Safaricom gets committee nod for govt security contract
25 July 2014, 18:29
Nairobi - The national security committee has
approved plans for a security and surveillance system, clearing the way for a
project worth KES 14.9 billion ($170 million) to Safaricom, its chief
executive said on Friday.
The parliamentary committee approved the deal on Thursday
after an investigation. It still requires parliament's approval, but the ruling
majority backs the plan, members of parliament said.
"Contracts will now be signed. A lot of preparatory
work had already started," Chief Executive Bob Collymore told Reuters on
Friday, adding it would be worth some KES 14.9 billion including
construction, maintenance and support.
Kenya's largest mobile phone firm will also receive coveted
spectrum as part of the payment, which will allow it to roll out
fourth-generation (4G) broadband internet services, also known as LTE.
Spectrum remains a hard-to-come-by resource for Kenyan
operators and Safaricom has also been experiencing network quality issues due
to lack of adequate spectrum.
The latest deal has sparked a row in recent weeks as critics
complained that it had been awarded without an open bidding process.
Safaricom had also sought extra capacity through its joint
bid with mobile rival Bharti Airtel for the assets of Essar's Yu mobile in
April. Safaricom would have secured Yu's spectrum under the deal but regulators
have not cleared it.
Asman Kamama, chair of the national security committee, said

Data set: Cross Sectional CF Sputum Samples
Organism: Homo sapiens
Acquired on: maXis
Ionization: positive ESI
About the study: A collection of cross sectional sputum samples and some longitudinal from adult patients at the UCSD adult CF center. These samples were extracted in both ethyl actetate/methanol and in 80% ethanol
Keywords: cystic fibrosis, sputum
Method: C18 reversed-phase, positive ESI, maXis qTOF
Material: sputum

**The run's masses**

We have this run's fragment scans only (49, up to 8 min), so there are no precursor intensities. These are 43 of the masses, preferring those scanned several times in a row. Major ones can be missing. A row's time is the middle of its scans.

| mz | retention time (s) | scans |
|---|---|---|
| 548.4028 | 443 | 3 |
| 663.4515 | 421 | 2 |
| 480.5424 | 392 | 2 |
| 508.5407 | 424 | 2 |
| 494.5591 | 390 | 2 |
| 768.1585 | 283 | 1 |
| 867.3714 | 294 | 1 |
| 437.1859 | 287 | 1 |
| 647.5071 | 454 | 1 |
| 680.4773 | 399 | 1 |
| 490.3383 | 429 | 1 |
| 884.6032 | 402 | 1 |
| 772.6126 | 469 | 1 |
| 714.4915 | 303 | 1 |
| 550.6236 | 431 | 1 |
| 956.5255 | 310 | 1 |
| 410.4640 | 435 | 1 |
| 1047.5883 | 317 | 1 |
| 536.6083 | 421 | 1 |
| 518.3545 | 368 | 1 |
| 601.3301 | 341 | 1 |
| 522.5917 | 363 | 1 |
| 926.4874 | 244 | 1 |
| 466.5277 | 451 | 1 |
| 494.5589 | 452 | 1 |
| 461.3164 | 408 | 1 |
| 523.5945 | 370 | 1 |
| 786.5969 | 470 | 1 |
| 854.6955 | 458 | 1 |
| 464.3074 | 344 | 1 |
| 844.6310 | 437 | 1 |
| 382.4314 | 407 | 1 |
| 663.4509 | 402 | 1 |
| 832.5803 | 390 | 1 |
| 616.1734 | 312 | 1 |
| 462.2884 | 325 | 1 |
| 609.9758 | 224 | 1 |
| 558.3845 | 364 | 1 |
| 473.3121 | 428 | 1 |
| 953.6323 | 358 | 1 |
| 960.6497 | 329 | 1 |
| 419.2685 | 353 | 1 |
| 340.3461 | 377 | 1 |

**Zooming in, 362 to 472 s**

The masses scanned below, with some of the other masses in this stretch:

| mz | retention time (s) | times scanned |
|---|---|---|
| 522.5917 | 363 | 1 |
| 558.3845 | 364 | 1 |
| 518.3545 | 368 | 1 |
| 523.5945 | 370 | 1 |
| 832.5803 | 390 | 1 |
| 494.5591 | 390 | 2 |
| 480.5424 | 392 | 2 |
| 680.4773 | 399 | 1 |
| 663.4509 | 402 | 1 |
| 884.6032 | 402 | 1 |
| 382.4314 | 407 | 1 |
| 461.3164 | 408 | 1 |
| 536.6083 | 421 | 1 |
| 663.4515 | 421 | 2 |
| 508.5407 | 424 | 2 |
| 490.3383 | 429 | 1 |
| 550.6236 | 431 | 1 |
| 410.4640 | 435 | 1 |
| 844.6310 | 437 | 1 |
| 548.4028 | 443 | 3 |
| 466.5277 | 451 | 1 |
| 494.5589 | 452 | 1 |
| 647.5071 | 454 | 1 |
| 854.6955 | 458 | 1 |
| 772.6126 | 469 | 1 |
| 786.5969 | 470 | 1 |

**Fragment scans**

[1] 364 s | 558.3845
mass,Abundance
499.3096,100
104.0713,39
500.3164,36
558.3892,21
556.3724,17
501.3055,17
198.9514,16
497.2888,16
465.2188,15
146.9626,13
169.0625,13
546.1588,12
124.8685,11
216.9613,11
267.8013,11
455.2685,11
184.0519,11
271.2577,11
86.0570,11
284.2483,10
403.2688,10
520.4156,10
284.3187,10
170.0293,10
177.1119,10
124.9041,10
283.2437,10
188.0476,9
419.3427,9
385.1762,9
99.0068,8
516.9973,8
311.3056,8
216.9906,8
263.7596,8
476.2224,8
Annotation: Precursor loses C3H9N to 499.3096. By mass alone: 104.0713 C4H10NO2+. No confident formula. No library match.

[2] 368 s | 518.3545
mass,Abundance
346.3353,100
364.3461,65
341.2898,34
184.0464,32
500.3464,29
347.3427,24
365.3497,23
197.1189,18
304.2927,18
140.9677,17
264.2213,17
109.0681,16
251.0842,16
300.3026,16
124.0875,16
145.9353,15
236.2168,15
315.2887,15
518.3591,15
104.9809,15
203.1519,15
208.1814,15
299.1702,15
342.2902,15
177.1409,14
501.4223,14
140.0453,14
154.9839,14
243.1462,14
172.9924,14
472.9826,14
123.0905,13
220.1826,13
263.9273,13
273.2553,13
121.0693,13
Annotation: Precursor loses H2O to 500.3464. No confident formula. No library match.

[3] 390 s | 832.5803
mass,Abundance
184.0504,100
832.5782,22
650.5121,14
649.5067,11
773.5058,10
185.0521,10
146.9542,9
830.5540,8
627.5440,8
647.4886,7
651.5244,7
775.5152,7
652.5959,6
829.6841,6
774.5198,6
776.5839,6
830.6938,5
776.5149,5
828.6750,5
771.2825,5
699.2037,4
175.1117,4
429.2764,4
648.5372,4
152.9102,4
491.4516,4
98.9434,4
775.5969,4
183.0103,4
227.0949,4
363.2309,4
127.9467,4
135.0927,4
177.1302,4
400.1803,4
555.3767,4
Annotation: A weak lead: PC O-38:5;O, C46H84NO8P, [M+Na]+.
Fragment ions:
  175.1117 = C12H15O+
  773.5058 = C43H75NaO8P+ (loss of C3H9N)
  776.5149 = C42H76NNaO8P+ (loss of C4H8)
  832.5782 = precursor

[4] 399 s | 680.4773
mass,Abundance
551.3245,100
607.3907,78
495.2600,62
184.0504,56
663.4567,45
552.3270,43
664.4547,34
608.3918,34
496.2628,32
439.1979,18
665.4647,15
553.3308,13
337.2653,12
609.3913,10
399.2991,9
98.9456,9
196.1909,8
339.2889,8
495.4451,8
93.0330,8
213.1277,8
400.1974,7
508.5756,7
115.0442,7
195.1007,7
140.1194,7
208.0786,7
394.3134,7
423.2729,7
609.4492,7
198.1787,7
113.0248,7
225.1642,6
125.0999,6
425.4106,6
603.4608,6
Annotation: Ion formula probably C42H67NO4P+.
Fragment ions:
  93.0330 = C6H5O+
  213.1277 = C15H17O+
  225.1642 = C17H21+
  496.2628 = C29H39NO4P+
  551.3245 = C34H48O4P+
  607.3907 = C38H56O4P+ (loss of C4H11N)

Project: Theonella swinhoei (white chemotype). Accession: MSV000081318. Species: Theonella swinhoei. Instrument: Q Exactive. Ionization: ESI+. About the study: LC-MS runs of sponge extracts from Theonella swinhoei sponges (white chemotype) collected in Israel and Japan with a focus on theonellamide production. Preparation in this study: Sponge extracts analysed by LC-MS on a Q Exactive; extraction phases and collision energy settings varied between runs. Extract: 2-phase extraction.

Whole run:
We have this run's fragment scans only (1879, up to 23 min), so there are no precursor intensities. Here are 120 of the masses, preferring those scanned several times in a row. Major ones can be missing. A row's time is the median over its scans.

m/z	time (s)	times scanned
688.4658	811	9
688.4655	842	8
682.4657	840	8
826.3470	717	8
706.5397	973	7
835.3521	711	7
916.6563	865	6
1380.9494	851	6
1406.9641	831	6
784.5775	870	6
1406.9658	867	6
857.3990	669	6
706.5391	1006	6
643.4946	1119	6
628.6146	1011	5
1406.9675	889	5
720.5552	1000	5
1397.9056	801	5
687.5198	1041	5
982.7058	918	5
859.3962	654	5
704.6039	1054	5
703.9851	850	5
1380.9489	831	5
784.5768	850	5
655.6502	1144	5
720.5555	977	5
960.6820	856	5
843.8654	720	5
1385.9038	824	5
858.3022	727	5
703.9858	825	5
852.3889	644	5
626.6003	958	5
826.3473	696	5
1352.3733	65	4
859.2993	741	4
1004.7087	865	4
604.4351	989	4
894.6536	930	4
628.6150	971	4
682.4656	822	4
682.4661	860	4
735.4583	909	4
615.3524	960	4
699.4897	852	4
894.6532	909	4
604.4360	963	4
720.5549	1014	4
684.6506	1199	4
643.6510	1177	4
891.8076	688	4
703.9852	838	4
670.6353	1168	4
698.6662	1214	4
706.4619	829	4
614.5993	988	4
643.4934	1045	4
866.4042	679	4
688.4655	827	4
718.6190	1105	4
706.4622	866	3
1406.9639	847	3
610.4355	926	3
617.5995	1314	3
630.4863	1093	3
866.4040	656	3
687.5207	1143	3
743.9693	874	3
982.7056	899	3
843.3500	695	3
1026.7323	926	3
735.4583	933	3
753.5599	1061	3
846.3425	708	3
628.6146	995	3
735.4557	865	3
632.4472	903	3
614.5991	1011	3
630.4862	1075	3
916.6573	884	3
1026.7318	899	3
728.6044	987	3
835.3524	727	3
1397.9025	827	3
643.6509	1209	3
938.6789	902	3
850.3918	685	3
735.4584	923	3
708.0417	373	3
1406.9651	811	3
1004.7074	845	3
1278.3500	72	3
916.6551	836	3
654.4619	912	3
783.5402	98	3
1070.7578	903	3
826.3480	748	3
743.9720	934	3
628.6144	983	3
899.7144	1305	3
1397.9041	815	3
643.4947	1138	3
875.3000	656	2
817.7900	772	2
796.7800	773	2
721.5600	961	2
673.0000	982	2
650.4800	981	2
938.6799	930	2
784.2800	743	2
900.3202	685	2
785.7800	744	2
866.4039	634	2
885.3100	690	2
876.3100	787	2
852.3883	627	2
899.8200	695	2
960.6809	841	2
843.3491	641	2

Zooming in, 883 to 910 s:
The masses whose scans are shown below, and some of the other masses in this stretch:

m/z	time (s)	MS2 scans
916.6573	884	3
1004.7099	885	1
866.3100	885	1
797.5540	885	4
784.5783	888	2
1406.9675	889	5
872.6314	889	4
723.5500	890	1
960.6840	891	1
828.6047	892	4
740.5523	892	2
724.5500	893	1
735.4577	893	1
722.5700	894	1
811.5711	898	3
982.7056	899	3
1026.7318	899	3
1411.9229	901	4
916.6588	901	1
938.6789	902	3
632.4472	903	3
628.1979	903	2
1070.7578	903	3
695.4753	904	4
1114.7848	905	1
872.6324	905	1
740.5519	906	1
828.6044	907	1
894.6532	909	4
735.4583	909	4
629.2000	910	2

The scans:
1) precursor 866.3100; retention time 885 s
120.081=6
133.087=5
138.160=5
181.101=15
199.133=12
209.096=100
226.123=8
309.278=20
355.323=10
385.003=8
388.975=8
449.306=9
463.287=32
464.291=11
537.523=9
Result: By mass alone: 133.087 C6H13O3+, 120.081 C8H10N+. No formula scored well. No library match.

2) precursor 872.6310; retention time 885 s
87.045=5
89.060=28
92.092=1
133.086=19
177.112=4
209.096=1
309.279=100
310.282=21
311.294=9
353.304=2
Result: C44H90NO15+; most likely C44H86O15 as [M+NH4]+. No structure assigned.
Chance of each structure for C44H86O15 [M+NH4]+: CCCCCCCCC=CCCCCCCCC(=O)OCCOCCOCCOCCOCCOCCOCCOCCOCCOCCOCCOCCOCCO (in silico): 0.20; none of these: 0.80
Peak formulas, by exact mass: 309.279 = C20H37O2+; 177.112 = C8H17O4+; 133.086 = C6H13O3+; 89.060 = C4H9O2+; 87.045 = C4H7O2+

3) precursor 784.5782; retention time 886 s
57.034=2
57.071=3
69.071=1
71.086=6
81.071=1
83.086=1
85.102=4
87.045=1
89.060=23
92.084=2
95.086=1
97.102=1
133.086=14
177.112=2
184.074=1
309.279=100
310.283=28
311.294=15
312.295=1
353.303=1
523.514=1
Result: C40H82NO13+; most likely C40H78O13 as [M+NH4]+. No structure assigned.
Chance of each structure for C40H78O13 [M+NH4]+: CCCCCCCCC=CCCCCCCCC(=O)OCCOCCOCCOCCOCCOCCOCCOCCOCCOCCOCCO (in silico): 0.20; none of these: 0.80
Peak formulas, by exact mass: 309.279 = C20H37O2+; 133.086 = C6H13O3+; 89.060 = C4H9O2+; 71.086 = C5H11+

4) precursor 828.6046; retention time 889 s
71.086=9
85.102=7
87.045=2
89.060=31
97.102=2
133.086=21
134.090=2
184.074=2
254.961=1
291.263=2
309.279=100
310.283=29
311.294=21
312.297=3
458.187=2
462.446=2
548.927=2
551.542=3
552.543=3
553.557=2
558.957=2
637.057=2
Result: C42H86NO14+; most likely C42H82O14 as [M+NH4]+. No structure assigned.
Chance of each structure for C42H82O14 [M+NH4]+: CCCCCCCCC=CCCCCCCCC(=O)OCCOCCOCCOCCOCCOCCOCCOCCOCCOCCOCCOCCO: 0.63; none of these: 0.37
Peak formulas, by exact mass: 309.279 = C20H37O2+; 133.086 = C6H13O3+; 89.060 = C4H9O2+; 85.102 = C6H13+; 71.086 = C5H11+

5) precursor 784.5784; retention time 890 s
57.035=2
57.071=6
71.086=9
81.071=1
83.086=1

the committee approved the deal because of the urgent need for the new security
and surveillance system after a series of militant attacks.
"We approved because there is this upsurge of terrorism
in the country to the extent that now we are losing people," he said,
citing last September's attack on the Westgate shopping mall in Nairobi and
attacks on the coast in recent months.
"The committee agreed that this deal will actually stem
the upsurge of terrorism and other forms of insecurity in the country," he
The national assembly will debate the report next week and
it is likely to adopt it because the ruling Jubilee coalition backs the deal
and holds a majority in the house.
Under the terms of the security contract, Safaricom will
install and run a communication and surveillance system that is linked to
police stations to help combat crime, initially operating in Nairobi and
Kenya's second city, Mombasa.
Rival bidders ZTE of China and Kenyan firm Tetra Radio could
not be reached for immediate comment.